Today’s Prime Minister’s Questions was one of the most tetchy in memory. Despite a veneer of civility it was clear that the relationship between David Cameron and Ed Miliband has deteriorated in the wake of the Government’s defeat last Thursday.
Yet while it was MPs on the Labour backbenchers cheering when the Government lost its motion, polling suggests that Ed Miliband has not gained a clear victory in the public’s mind. This is perhaps because despite being identified with opposition to military engagement in Syria, Ed Miliband’s actual position is far less defined. Miliband’s approval rating might have improved by 9 points to -39% – while David Cameron’s saw no change at -19% – but at the same time polling also indicates that the public believes Cameron showed stronger leadership (39%) than Miliband (28%).
In truth it’s almost certain that neither Cameron nor Miliband expected the Government to lose a vote on the principle of action. In the aftermath Cameron pulled quite decisively away from the UK using any military force in Syria – a move that has reportedly upset some members in his cabinet, including Education Secretary Michael Gove – and has subsequently sought to put some of the moral responsibility for the UK’s commitment not to engage militarily on Miliband’s shoulders.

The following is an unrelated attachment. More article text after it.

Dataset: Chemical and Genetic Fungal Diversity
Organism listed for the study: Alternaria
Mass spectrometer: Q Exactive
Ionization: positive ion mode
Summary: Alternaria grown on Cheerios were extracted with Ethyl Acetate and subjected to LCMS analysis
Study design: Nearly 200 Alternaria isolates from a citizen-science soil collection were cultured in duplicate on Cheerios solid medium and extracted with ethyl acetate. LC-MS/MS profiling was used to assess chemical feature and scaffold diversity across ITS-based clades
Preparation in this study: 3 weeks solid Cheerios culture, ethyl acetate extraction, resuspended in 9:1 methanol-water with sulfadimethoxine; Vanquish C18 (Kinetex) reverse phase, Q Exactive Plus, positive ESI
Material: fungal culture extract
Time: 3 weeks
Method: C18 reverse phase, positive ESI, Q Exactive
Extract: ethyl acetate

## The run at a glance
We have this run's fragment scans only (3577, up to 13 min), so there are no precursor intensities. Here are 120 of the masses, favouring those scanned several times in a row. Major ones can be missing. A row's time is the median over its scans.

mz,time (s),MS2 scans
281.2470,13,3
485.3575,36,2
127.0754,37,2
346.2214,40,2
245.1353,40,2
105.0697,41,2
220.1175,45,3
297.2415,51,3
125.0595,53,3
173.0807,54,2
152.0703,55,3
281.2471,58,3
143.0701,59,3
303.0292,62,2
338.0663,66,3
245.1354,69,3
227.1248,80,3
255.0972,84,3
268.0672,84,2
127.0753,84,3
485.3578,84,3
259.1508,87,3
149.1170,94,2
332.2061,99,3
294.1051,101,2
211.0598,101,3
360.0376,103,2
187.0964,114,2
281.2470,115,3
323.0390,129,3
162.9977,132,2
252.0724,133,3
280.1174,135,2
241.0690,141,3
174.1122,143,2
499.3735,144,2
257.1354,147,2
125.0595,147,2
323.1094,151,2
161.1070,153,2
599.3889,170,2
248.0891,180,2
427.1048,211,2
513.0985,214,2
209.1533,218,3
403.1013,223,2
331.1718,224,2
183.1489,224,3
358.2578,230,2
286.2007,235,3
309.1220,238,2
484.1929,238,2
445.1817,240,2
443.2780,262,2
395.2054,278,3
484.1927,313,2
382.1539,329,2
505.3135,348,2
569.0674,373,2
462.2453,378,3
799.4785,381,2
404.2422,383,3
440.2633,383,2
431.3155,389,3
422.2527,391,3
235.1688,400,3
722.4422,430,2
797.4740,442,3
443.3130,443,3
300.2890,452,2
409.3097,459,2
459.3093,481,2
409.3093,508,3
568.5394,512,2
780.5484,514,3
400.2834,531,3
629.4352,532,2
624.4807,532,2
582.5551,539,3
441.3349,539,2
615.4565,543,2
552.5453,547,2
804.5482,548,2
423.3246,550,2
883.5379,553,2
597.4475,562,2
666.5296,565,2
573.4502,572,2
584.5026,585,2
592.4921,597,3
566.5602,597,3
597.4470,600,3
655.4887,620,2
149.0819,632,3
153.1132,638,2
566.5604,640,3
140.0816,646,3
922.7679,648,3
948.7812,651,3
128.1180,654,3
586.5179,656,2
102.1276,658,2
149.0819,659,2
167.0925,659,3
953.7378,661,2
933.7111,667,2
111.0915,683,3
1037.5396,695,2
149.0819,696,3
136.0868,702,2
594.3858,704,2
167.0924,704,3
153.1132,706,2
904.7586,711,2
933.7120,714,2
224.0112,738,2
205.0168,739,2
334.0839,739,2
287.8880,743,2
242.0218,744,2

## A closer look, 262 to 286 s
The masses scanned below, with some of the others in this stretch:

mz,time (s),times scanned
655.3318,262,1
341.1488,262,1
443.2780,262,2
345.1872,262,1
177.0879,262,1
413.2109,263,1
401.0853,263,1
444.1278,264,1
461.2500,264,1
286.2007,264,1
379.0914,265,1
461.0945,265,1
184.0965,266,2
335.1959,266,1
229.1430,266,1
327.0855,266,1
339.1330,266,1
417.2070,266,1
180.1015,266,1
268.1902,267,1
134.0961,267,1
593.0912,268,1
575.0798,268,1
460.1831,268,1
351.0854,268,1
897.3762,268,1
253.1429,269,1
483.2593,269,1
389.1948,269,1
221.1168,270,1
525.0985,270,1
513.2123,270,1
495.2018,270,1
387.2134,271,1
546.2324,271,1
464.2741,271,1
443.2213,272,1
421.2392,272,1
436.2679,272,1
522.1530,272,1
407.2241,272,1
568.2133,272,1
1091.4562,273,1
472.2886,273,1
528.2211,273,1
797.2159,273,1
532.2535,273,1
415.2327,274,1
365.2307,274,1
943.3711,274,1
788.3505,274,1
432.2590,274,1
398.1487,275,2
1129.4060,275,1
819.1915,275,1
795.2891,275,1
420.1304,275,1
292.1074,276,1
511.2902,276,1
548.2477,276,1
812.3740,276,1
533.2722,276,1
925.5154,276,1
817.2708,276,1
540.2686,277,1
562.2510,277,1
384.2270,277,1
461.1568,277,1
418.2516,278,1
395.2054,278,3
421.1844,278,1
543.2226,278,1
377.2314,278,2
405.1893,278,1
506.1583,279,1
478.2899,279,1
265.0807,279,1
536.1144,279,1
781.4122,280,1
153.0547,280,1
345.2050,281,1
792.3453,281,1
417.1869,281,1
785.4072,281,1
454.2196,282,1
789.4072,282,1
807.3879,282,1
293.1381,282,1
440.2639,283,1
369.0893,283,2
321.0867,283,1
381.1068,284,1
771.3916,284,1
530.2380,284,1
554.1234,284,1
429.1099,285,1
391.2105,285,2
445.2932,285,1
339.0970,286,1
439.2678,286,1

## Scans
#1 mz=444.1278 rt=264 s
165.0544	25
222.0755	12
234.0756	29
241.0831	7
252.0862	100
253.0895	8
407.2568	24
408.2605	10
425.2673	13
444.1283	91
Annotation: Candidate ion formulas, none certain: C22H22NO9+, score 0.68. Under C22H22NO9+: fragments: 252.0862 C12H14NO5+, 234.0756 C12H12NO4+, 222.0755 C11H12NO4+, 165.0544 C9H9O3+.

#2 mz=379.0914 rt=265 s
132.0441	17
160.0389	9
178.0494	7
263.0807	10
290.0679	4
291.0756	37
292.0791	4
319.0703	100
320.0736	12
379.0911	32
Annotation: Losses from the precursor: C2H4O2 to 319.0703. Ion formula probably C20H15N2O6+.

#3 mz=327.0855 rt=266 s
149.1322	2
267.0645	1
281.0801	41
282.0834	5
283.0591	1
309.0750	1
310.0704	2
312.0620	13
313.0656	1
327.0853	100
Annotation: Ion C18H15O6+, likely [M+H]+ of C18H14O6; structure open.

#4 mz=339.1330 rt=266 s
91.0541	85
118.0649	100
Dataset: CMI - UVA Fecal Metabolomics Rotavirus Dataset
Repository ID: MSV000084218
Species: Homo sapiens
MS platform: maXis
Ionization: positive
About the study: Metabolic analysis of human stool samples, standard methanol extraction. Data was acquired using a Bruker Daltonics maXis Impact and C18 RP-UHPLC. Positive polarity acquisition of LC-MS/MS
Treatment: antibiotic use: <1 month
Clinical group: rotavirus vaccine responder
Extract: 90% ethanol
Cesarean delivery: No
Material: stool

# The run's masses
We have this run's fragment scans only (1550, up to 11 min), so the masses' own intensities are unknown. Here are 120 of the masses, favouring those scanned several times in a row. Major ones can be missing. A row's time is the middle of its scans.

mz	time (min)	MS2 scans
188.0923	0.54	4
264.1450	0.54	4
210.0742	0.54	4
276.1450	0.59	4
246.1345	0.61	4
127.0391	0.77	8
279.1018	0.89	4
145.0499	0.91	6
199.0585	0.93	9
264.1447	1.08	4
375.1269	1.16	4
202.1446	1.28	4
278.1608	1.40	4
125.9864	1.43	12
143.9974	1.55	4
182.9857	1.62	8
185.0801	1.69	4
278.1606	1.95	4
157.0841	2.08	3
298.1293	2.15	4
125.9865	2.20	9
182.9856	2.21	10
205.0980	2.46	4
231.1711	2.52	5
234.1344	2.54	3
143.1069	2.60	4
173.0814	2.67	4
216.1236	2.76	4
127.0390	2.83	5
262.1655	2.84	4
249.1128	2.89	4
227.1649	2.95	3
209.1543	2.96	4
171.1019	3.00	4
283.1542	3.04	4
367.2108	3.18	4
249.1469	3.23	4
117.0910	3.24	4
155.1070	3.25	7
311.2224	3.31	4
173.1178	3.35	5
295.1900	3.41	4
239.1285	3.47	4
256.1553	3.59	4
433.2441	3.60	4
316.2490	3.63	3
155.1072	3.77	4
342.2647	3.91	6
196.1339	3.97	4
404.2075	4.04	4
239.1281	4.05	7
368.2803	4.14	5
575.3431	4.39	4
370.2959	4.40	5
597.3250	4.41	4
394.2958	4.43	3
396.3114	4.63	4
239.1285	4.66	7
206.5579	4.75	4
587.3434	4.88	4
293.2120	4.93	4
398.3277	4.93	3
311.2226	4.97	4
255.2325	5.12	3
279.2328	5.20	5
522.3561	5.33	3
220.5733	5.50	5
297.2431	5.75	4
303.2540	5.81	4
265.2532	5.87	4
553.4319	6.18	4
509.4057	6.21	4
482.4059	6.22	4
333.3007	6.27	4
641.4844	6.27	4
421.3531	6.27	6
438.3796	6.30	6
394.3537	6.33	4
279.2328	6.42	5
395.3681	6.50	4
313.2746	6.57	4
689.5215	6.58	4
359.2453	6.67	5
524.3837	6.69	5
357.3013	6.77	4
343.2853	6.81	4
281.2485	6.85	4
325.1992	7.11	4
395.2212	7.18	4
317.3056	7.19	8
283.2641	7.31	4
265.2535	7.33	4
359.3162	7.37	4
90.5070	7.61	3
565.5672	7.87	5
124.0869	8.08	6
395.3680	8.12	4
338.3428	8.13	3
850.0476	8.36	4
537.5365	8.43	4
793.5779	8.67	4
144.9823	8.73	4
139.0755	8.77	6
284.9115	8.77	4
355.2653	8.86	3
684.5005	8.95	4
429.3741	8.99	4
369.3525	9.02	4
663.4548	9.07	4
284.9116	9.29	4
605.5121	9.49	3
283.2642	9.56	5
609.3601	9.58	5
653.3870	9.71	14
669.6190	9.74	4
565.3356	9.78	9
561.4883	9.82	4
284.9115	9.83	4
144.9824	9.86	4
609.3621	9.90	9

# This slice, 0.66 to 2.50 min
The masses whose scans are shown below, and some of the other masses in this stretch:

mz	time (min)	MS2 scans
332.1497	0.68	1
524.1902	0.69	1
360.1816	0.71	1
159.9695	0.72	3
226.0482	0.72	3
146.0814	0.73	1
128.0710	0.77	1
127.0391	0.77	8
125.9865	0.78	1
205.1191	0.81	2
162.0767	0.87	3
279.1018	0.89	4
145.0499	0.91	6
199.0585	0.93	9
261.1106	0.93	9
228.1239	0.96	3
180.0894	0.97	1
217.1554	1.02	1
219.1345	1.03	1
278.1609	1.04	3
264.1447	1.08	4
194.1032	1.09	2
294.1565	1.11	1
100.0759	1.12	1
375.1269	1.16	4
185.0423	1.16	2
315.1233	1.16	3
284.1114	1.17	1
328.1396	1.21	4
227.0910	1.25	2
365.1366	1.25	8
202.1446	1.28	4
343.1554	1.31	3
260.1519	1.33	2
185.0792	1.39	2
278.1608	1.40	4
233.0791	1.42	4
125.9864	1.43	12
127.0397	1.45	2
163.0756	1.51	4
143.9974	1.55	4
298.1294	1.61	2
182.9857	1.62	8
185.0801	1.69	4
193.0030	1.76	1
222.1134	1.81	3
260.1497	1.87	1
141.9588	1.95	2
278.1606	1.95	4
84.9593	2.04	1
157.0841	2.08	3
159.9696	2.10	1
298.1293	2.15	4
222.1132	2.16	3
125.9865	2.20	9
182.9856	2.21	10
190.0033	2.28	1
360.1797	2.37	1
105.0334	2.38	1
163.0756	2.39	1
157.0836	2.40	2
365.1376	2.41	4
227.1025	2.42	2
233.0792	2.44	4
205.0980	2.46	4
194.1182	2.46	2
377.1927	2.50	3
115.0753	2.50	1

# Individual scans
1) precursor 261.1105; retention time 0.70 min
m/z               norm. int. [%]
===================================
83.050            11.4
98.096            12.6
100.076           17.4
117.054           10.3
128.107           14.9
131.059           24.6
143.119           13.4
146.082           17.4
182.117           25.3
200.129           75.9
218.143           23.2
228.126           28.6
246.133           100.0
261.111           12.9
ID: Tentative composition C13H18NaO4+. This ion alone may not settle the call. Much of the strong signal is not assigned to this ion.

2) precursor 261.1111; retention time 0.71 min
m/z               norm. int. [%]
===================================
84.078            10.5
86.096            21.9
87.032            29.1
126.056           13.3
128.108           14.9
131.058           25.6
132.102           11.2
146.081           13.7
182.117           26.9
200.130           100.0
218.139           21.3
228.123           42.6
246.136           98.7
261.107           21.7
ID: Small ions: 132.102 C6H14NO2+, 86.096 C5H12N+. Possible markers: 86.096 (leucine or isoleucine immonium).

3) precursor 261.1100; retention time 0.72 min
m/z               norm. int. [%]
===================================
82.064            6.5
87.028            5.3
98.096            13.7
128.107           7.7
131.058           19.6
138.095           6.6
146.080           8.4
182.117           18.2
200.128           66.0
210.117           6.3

Yet perhaps the most lasting legacy will be a shift in the relationship between Parliament and the Executive. Many have noted the spectre of Iraq hanging over Parliament last Thursday, but the real issue wasn’t that some MPs voted in favour of action they later regretted that 2003 day, but that most MPs felt that whatever their vote it made no difference. The brutal reality for Parliament was that Britain was going to war either way. But after last week’s vote it’s not clear how a Prime Minister – whether Cameron or, after 2015, his opponent Ed Miliband – might now go to war without Parliament’s prior approval. The impact that will have on Britain’s foreign policy is yet to become apparent.
‘Flatlining’ dies on the table
Shadow Chancellor Ed Balls has tacitly acknowledged that, with growth returning to the UK economy, Labour’s argument that the Government’s ‘Plan A’ has caused the economy to ‘flatline’ is becoming outdated and won’t have the desired impact come 2015. Despite using his Guardian article to attack the strength of the recovery, and to pursue Labour’s new favourite attack on cost of living, it’s clear that Balls has accepted that the return to recession that he loudly predicted has not materialised.
The shift comes less than three weeks before Labour’s party conference, where Ed Balls – just over 18 months away from a general election – will be under huge pressure to define more clearly what Labour’s alternative is to Conservative austerity. The need to firm up policy across the board is well-understood by the Labour leadership, and Miliband will be hoping that the party’s policy review, led by Jon Cruddas MP, provides solutions palatable to both Labour activists, voters, and draws clear dividing lines with Government policy.